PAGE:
Game 2 Phil comes out swinging and disrupting all at the same time. Helplessness grabs Despair of Winter, Aggra on Assault 4, Untargetable and Mazu’kon put too much pressure over the course of two turns on the Ogre Death Knight Shaman. To everyone’s surprise, Joleera steals a game. But it was a fluke right?
Game three goes a bit longer than the second with Joleera trying to establish the same winning board state from the previous game. He gets Aggra on Untargetable, Assault 4 and Mazu’kon out. But Nathan has The Last Relic of Argus and Hammer of Atonement and is ripping through his deck looking for something to stem the bleeding like Legacy of the Horde or Despair of Winter. In the end he isn’t able to out-heal the 14 damage per turn dished out by the Orc and Troll Shaman allies. And Phil clutches game three!
Worth noting is that Nathan was in the finals of both events on Origins weekend! And while he didn’t take home the Deathwing or Illidan trophy, he does have a lot of Reborn Circuit Points coming his way!
Into the Mists
The other thing we had going on all weekend was spoilers for the upcoming set Into the Mists. The way this worked was everyone interested got an oversized card stock (at least that’s how the print shop described the material) image with this on the front:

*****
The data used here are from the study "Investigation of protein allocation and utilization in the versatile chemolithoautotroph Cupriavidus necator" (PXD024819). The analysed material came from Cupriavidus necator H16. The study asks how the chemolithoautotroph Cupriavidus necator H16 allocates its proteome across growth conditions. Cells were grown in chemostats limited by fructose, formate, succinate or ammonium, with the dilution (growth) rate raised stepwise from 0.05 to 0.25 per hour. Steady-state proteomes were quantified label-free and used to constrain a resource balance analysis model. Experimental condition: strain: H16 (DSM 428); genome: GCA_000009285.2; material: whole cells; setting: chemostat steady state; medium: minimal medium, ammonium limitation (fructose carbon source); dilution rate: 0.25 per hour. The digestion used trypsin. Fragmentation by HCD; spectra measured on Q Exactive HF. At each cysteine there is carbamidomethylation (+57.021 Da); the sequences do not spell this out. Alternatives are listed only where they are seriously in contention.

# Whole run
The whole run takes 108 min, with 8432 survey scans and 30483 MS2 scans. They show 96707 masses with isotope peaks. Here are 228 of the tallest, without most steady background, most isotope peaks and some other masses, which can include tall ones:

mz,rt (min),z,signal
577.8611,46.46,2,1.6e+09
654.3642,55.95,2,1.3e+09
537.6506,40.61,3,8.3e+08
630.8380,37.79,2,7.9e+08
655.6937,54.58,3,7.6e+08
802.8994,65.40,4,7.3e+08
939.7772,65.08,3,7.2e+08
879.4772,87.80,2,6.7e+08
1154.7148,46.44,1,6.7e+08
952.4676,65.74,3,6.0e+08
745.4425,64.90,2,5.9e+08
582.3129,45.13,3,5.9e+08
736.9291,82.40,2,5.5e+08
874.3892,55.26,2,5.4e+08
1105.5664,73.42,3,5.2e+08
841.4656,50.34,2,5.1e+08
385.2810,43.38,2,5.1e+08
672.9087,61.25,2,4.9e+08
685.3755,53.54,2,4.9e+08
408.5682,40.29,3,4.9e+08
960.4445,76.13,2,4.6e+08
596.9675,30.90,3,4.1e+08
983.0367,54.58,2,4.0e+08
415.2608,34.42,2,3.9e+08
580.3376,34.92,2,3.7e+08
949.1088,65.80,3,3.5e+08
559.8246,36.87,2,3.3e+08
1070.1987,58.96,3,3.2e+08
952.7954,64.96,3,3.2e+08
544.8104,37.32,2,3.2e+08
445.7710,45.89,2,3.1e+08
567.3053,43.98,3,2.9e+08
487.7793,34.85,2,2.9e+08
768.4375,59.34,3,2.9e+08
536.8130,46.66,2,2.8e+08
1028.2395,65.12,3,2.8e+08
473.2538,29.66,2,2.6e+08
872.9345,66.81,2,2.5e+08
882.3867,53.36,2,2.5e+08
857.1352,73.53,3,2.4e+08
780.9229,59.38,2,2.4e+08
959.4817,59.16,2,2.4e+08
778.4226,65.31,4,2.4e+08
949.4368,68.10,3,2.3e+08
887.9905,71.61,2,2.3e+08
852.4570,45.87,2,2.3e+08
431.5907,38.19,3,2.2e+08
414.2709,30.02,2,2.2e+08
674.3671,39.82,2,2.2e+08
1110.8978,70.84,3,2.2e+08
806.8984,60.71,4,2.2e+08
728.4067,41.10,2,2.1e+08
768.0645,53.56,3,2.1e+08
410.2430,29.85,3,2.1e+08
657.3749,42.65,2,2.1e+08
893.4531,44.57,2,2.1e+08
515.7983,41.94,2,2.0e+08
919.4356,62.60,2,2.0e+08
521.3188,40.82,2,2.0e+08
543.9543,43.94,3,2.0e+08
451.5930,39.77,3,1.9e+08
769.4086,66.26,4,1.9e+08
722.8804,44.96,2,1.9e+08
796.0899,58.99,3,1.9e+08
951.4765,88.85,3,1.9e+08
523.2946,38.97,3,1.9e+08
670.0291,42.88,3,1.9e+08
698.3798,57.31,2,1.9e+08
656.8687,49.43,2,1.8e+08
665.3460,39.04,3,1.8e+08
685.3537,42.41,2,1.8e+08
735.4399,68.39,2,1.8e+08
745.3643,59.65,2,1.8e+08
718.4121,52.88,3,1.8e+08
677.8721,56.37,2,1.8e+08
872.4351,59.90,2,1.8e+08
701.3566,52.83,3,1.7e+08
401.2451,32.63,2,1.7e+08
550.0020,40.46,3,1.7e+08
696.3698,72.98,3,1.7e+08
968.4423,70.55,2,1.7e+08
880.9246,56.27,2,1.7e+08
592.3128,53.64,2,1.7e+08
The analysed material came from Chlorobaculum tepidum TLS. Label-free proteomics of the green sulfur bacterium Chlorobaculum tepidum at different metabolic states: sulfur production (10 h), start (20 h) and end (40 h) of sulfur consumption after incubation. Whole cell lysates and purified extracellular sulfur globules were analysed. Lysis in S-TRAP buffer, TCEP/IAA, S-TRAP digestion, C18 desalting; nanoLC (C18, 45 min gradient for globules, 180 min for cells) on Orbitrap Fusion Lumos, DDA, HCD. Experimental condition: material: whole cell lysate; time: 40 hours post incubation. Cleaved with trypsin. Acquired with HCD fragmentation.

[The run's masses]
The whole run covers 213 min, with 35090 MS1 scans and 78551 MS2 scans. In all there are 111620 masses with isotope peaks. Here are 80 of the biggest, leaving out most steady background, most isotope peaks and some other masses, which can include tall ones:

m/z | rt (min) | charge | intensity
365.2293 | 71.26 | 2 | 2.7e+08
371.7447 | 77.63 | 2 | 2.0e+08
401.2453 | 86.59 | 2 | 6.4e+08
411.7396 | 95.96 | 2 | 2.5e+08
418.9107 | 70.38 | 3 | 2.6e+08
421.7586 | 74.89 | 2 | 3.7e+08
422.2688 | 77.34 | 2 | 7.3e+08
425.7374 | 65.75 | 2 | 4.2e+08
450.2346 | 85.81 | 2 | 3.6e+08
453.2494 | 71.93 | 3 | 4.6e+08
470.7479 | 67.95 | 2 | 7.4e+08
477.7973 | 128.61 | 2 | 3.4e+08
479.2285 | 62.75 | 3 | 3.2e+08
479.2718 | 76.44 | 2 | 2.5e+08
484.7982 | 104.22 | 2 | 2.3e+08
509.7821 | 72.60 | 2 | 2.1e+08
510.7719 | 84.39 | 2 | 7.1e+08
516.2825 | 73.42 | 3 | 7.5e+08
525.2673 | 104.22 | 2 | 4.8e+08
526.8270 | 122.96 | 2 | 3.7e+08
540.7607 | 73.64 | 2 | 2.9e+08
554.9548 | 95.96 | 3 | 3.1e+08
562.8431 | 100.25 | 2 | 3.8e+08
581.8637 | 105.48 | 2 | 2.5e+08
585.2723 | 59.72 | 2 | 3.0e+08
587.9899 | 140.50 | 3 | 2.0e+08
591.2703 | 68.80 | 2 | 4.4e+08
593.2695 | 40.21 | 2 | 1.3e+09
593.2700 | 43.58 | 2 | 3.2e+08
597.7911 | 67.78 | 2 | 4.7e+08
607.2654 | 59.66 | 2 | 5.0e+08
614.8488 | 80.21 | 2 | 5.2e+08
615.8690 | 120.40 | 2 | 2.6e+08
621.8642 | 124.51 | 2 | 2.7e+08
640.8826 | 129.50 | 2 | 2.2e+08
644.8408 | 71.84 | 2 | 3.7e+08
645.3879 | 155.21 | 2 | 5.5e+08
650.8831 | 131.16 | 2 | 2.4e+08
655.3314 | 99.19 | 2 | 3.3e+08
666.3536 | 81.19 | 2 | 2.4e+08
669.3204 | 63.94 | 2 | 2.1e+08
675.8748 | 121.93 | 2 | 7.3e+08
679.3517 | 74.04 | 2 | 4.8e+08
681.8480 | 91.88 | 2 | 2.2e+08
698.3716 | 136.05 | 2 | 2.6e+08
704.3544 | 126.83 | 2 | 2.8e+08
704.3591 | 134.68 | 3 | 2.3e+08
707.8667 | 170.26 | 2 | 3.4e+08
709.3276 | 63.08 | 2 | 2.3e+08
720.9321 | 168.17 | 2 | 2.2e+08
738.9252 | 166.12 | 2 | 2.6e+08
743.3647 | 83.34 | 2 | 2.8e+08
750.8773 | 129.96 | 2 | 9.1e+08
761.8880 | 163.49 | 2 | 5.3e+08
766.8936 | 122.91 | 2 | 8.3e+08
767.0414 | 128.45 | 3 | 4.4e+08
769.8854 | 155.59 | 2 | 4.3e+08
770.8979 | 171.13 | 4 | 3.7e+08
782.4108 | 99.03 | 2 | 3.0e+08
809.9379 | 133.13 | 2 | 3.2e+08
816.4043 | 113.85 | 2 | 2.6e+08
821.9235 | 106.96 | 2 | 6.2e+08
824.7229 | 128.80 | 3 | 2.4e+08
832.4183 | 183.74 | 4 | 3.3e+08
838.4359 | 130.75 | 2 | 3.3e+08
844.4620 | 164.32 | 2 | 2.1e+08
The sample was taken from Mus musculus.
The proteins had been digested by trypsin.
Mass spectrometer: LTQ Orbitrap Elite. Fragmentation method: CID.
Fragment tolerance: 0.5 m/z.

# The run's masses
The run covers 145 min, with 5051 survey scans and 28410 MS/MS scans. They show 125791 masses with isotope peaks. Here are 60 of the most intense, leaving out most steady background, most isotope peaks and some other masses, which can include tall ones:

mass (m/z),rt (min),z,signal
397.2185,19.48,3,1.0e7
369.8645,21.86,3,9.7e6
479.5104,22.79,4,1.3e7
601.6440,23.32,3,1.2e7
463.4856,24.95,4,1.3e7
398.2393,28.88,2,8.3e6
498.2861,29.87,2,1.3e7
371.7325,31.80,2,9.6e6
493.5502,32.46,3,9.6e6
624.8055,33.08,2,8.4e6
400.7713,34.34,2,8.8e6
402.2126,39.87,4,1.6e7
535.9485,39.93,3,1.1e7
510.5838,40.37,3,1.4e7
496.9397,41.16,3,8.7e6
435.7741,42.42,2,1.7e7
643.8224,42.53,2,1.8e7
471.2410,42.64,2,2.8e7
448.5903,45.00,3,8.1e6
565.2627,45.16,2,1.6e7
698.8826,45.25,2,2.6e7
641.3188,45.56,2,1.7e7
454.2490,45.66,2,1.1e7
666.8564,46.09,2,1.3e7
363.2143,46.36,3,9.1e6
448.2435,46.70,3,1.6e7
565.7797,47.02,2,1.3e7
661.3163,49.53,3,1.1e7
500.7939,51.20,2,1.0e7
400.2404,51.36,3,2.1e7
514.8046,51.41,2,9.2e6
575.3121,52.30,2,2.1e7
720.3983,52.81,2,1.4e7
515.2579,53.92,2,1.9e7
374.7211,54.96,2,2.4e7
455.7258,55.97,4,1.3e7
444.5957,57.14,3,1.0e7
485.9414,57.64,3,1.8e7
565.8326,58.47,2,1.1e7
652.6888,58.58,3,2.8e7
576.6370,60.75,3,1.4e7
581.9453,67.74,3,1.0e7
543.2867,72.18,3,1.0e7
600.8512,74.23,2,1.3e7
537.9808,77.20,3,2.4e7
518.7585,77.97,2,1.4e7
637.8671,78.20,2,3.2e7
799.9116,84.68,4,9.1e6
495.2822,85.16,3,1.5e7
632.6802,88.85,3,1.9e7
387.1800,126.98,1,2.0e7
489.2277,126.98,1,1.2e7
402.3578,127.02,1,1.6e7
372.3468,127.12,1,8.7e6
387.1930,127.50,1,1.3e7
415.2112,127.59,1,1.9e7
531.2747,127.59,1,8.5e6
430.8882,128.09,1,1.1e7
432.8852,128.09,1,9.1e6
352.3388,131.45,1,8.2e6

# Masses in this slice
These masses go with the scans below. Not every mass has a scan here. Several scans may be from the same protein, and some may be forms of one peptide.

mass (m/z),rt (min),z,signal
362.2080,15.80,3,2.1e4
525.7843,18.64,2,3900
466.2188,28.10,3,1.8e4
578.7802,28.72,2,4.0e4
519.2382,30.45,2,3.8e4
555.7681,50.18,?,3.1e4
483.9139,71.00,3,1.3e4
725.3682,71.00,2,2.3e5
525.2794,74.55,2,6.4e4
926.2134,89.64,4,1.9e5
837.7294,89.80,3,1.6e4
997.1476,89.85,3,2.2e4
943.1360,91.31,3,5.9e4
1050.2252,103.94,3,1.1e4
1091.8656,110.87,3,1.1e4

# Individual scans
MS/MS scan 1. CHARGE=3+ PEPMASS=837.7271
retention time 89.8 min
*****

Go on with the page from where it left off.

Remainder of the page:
On the back was a new card image from the set. We had people trading and sharing and everyone seemed generally positive about what they were seeing and happy to get a free shirt / deck box / sticker set / playmat. All was right in the universe until it came time to randomize for the drawing to see who got the Japanese Edwin Vancleef. We had thirteen entries and so I pulled up a notepad on my phone and wrote down everybody’s name, doubling up on the people that shared multiple times. Then, I turned to Patrick Broadway and told him to pick a number 1 through 13. “Oh, uh, seven,” he says. What’s his number? SEVEN.
I don’t know how he could have cheated having not seen my phone, BUT IT’S STILL FISHY! Anyway, congratulations to Patrick on his newly acquired Edwin and thanks to everyone that participated in our silly and fun way of getting some spoilers in circulation!
That’s all for today. Again, thanks to everyone that turned up at Origins Game Fair 2019 to play WoW TCG! In the words of House Greyjoy: WHAT IS DEAD MAY NEVER DIE!
Let’s do this again next year! In the mean time, numbers are already looking great for GenCon so consider signing up for some of our events there and adding to the fun! I don’t think I’ve publicly mentioned much or anything about GenCon prize support. I don’t guess now is the right time or place but I’ll leave a couple of very subtle clues: